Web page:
The Bridge - Issue 2, 2021 - 30

Feature
A Review of Schottky Junction Solar Cells
photo-generated current [12]. This leads to difficulties
in producing highly efficient p+
or n+
doped layers to
be used as active, tunneling, or metallization contact
junctions in solar cells.
In Schottky junction solar cells, an interface between
a thin conducting film and a semiconductor, provides
the necessary depletion region (band bending) for
separation of photo-generated electron-hole pairs,
which leads to generation of photo-current. Figure
6 shows the difference of operation between a
conventional p-n junction and a Schottky junction
solar cell. An abrupt potential barrier is created at the
interface of this junction due to: 1) difference in the
energy levels between Fermi level of the metal and
conduction band of the semiconductor instead of the
transitional energy barrier observed at the interface of a
p-n junction, and 2) pinning of the edge of Fermi level
to specific energy levels.
Narrower depletion region in Schottky junction solar
cells leads to lower Schottky barrier height and higher
dark reverse leakage current, mainly due to thermionicfield-emission
(TFE) which results in a deterioration of
the photovoltaic characteristics. This typically reduces
the efficiency of Schottky junction solar cells compared
to p-n junction solar cells. Therefore, a trade-off exists
between the choosing the suitable material and the
structure of the solar cell in order to achieve the
optimized photovoltaic response in the Schottky
solar cells.
The concept of Schottky junction solar cells have been
widely used to design and fabricate high efficiency
solar cells. For example, researchers have fabricated
Schottky solar cells by deposition of 80 nm Indium
Tin Oxide (ITO) on n-GaAs substrate [14]. However, a
large dark reverse leakage current density (~10-2
mA/
), mainly caused by (1) thermionic emission at the
Schottky barrier, (2) higher carrier recombination rate
due to crystal defects at the interface, and (3) Schottky
barrier height inhomogeneity, limits the efficiency of
these solar cells to less than 1%.
cm2
Figure 6. Band structure of a typical (a) p-n junction, and (b) metalsemiconductor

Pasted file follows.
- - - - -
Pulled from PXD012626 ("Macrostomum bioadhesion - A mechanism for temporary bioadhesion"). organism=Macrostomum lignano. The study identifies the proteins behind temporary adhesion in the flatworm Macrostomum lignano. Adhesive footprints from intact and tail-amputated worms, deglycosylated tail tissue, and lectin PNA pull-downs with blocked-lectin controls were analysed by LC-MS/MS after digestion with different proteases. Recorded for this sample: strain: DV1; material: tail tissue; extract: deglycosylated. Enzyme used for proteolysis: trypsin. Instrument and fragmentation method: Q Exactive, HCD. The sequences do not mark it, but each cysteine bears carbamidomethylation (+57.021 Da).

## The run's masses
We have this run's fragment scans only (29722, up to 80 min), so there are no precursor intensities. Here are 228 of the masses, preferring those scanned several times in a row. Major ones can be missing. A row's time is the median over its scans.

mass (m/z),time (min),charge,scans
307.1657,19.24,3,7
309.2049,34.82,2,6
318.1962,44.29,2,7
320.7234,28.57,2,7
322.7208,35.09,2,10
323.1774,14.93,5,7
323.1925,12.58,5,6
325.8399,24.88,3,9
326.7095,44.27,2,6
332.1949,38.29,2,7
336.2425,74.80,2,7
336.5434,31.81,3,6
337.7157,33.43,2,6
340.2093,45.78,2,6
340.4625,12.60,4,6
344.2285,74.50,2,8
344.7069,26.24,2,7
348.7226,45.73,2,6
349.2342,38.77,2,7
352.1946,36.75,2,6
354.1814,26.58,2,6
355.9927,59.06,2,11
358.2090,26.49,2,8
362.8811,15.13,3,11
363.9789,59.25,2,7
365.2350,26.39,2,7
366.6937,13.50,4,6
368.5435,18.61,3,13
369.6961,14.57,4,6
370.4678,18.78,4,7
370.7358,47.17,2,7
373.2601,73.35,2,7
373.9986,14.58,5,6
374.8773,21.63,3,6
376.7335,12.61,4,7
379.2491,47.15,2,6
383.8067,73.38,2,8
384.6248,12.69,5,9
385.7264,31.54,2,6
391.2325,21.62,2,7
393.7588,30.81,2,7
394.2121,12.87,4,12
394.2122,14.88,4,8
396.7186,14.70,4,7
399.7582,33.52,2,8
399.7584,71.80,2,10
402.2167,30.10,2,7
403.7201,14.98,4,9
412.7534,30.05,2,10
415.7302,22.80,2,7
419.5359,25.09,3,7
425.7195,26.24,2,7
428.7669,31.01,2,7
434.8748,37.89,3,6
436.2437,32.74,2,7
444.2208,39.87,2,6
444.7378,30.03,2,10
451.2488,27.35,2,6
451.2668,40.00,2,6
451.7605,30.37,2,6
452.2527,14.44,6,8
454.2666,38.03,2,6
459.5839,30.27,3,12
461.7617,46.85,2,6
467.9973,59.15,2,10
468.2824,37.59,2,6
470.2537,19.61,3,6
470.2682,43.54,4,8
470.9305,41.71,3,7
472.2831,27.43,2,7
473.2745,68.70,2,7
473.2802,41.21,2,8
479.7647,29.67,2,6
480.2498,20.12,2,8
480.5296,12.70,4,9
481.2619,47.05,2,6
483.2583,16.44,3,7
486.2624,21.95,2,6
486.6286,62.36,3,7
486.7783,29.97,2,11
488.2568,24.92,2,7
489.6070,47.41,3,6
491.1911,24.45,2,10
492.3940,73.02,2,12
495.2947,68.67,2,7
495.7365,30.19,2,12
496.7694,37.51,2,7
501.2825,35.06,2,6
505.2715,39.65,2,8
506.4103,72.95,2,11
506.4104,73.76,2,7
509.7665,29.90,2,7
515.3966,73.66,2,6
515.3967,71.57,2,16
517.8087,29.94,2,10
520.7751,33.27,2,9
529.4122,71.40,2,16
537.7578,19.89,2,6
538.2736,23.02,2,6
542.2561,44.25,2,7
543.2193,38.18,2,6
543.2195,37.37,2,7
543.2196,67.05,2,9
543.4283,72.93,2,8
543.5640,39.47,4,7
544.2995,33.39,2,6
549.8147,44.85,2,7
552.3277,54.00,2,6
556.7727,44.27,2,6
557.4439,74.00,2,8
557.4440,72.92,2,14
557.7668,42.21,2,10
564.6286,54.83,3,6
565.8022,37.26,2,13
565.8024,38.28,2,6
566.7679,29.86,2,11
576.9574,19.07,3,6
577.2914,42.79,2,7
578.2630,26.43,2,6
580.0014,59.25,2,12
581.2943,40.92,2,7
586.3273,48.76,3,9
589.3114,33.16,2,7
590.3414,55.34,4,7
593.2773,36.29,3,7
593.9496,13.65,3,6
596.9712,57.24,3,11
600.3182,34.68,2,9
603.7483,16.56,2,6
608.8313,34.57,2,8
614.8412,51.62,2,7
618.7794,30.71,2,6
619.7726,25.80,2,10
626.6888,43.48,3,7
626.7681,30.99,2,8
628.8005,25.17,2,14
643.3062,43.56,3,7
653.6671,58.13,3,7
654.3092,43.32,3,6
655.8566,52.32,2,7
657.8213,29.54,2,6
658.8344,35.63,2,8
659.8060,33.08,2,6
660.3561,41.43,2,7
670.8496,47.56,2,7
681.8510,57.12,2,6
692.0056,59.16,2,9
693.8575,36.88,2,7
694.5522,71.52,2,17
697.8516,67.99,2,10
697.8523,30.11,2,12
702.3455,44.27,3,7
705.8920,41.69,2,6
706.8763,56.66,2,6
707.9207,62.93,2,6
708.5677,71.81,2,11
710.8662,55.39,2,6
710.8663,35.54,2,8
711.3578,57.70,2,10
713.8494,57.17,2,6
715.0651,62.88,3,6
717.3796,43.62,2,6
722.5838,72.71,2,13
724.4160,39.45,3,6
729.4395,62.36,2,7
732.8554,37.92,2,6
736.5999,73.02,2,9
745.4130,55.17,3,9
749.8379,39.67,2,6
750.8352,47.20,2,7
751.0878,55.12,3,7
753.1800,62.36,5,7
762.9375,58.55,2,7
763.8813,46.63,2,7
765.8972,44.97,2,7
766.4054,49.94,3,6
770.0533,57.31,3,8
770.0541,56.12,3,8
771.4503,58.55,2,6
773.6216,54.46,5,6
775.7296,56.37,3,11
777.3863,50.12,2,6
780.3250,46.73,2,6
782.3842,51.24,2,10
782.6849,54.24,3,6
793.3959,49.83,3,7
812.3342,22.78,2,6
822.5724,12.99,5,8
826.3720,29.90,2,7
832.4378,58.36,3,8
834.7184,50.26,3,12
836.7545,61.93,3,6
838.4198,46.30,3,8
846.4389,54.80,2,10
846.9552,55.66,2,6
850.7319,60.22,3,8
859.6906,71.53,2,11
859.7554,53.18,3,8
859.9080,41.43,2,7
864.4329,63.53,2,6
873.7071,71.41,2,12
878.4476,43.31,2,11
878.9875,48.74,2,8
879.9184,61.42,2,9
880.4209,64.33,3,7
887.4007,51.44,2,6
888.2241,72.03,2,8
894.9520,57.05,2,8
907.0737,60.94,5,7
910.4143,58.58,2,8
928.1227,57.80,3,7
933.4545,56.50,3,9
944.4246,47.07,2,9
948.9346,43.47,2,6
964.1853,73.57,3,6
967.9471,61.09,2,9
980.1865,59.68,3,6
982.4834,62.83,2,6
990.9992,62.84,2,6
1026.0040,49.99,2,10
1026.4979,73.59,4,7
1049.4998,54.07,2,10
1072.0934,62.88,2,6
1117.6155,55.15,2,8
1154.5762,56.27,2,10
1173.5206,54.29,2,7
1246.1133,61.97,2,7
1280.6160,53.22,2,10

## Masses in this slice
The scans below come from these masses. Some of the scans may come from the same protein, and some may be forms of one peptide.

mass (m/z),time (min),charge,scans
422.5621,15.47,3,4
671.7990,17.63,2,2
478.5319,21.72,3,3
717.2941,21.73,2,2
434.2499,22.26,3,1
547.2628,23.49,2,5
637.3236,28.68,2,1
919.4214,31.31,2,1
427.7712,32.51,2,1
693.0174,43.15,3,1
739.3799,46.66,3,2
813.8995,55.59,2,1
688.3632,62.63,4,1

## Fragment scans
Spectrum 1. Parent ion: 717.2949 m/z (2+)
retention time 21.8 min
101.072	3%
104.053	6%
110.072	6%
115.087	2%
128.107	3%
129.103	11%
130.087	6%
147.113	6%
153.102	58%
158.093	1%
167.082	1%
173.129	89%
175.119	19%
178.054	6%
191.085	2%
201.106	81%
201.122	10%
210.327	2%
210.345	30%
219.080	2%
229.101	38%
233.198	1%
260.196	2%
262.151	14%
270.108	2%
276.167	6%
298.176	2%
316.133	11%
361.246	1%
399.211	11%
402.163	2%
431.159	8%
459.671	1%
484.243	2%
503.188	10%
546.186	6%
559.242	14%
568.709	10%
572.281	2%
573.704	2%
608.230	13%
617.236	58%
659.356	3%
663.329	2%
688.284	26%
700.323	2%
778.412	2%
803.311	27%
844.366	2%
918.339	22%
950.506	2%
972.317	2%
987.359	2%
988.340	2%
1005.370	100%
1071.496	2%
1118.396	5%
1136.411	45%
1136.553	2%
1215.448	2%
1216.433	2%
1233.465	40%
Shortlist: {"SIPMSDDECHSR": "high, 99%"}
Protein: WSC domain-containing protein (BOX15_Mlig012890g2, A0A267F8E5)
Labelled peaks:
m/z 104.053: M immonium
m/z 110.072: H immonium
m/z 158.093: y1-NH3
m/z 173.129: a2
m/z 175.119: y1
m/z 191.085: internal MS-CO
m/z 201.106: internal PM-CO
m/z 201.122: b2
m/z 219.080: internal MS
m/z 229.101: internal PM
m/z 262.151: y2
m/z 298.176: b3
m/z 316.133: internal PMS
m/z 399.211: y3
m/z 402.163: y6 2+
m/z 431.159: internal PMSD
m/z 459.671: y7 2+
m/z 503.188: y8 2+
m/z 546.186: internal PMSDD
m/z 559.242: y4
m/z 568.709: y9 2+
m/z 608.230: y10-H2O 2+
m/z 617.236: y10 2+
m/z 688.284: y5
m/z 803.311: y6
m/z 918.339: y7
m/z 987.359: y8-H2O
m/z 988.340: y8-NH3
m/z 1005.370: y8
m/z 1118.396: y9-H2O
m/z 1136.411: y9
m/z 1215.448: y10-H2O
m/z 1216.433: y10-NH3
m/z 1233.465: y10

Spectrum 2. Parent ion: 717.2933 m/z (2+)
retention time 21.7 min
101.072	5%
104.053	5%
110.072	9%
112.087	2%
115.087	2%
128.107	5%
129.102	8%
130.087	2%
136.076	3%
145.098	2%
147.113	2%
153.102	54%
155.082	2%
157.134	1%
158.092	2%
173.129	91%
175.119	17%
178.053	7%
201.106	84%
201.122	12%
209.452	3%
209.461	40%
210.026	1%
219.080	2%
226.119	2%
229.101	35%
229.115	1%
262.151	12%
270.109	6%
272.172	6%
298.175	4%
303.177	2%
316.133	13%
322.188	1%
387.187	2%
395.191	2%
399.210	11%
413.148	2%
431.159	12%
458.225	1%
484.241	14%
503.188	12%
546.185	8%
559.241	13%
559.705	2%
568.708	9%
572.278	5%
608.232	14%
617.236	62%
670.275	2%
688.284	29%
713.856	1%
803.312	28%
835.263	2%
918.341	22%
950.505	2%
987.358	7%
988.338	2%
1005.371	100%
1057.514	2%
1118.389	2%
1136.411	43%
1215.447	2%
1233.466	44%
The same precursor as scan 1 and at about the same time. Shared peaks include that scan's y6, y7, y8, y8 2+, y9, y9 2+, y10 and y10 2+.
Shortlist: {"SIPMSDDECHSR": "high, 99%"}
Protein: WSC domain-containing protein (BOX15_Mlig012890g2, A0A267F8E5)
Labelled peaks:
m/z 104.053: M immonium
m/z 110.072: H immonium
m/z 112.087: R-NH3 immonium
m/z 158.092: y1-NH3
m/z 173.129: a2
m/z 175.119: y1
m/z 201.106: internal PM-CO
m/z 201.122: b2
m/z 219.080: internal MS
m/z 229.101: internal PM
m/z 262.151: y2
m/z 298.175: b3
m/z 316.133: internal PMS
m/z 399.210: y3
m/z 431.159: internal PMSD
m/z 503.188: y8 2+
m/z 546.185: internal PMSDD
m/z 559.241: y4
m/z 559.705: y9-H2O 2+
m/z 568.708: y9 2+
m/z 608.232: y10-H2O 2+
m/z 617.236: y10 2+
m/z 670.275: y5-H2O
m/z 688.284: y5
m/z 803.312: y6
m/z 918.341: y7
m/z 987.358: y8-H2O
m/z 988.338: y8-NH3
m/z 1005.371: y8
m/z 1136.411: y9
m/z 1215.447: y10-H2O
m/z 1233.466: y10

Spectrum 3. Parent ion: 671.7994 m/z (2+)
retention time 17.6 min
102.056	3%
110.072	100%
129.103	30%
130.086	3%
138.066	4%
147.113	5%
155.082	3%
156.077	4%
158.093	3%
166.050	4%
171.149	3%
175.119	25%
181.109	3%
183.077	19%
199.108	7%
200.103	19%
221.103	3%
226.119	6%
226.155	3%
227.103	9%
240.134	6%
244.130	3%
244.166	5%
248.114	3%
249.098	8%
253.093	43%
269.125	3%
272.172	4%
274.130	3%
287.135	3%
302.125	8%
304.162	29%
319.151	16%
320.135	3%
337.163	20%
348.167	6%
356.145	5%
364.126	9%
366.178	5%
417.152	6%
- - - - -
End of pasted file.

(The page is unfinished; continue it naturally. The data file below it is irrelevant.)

Schottky junction solar cell at zero bias voltage.
The use of Schottky junction solar cells can eliminate
the need for the use of highly doped p-type
semiconductor, and therefore potentially improve
the photovoltaic response of the solar cell. Moreover,
manufacturing Schottky solar cells may prove to be
cost-effective and industry scalable, since fewer and
simpler processing steps are required that result into
lower total production cost [13].
The depletion region for a p-n and Schottky structure
can be calculated using:
Figure 7. Schematic
structure of Schottky
graphene/n-Silicon
Schottky solar cells
with 2nm ALD-grown
passivation layer [17].
The dark reverse leakage current at Schottky junctions
can be lowered by using passivation layer, which can
reduce the recombination of charge carriers [15]. Al2
with thickness of 5 nm has been used at Au/Ti/nGaAs
Schottky junctions and has reduced the leakage
current density from 7.3×10-8
to 1.2×10-14 mA/cm2
and increased the Schottky barrier height from 0.77 eV
to 1.18 eV [16]. Similarly, a 2 nm Al2
O3
has increased
where WD is the width of the depletion region, ԑs
is the permittivity of the semiconductor, Na
are acceptor and donor concentrations, φ is the
built-in potential, and Va
applied voltage.
THE BRIDGE
is the forward or reverse
and Nd
the power conversion efficiency of graphene/n-Silicon
Schottky solar cell from 7.2% to 8.7% [17]. Figure 7
shows the schematic structure of the Schottky solar
cell, where the application of Al2O3 passivation layer
has led to improvement in photovoltaic response.
Ghods et al. have similarly used the concept of fieldeffect
passivation for reducing the leakage current in
metal/n-GaAs Schottky junction solar cells [18]. In this
O3
https://www.eia.gov/energyexplained/renewable-sources/ https://www.ise.fraunhofer.de/content/dam/ise/de/documents/publications/studies/Photovoltaics-Report.pdf https://investor.firstsolar.com/news/press-release-details/2014/First-Solar-Builds-the-Highest-Efficiency-Thin-Film-PV-Cell-on-Record/default.aspx https://hkn.ieee.org/ https://hkn.ieee.org/

The Bridge - Issue 2, 2021

Table of Contents for the Digital Edition of The Bridge - Issue 2, 2021

Contents
The Bridge - Issue 2, 2021 - Cover1
The Bridge - Issue 2, 2021 - Cover2
The Bridge - Issue 2, 2021 - Contents
The Bridge - Issue 2, 2021 - 4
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The Bridge - Issue 2, 2021 - Cover3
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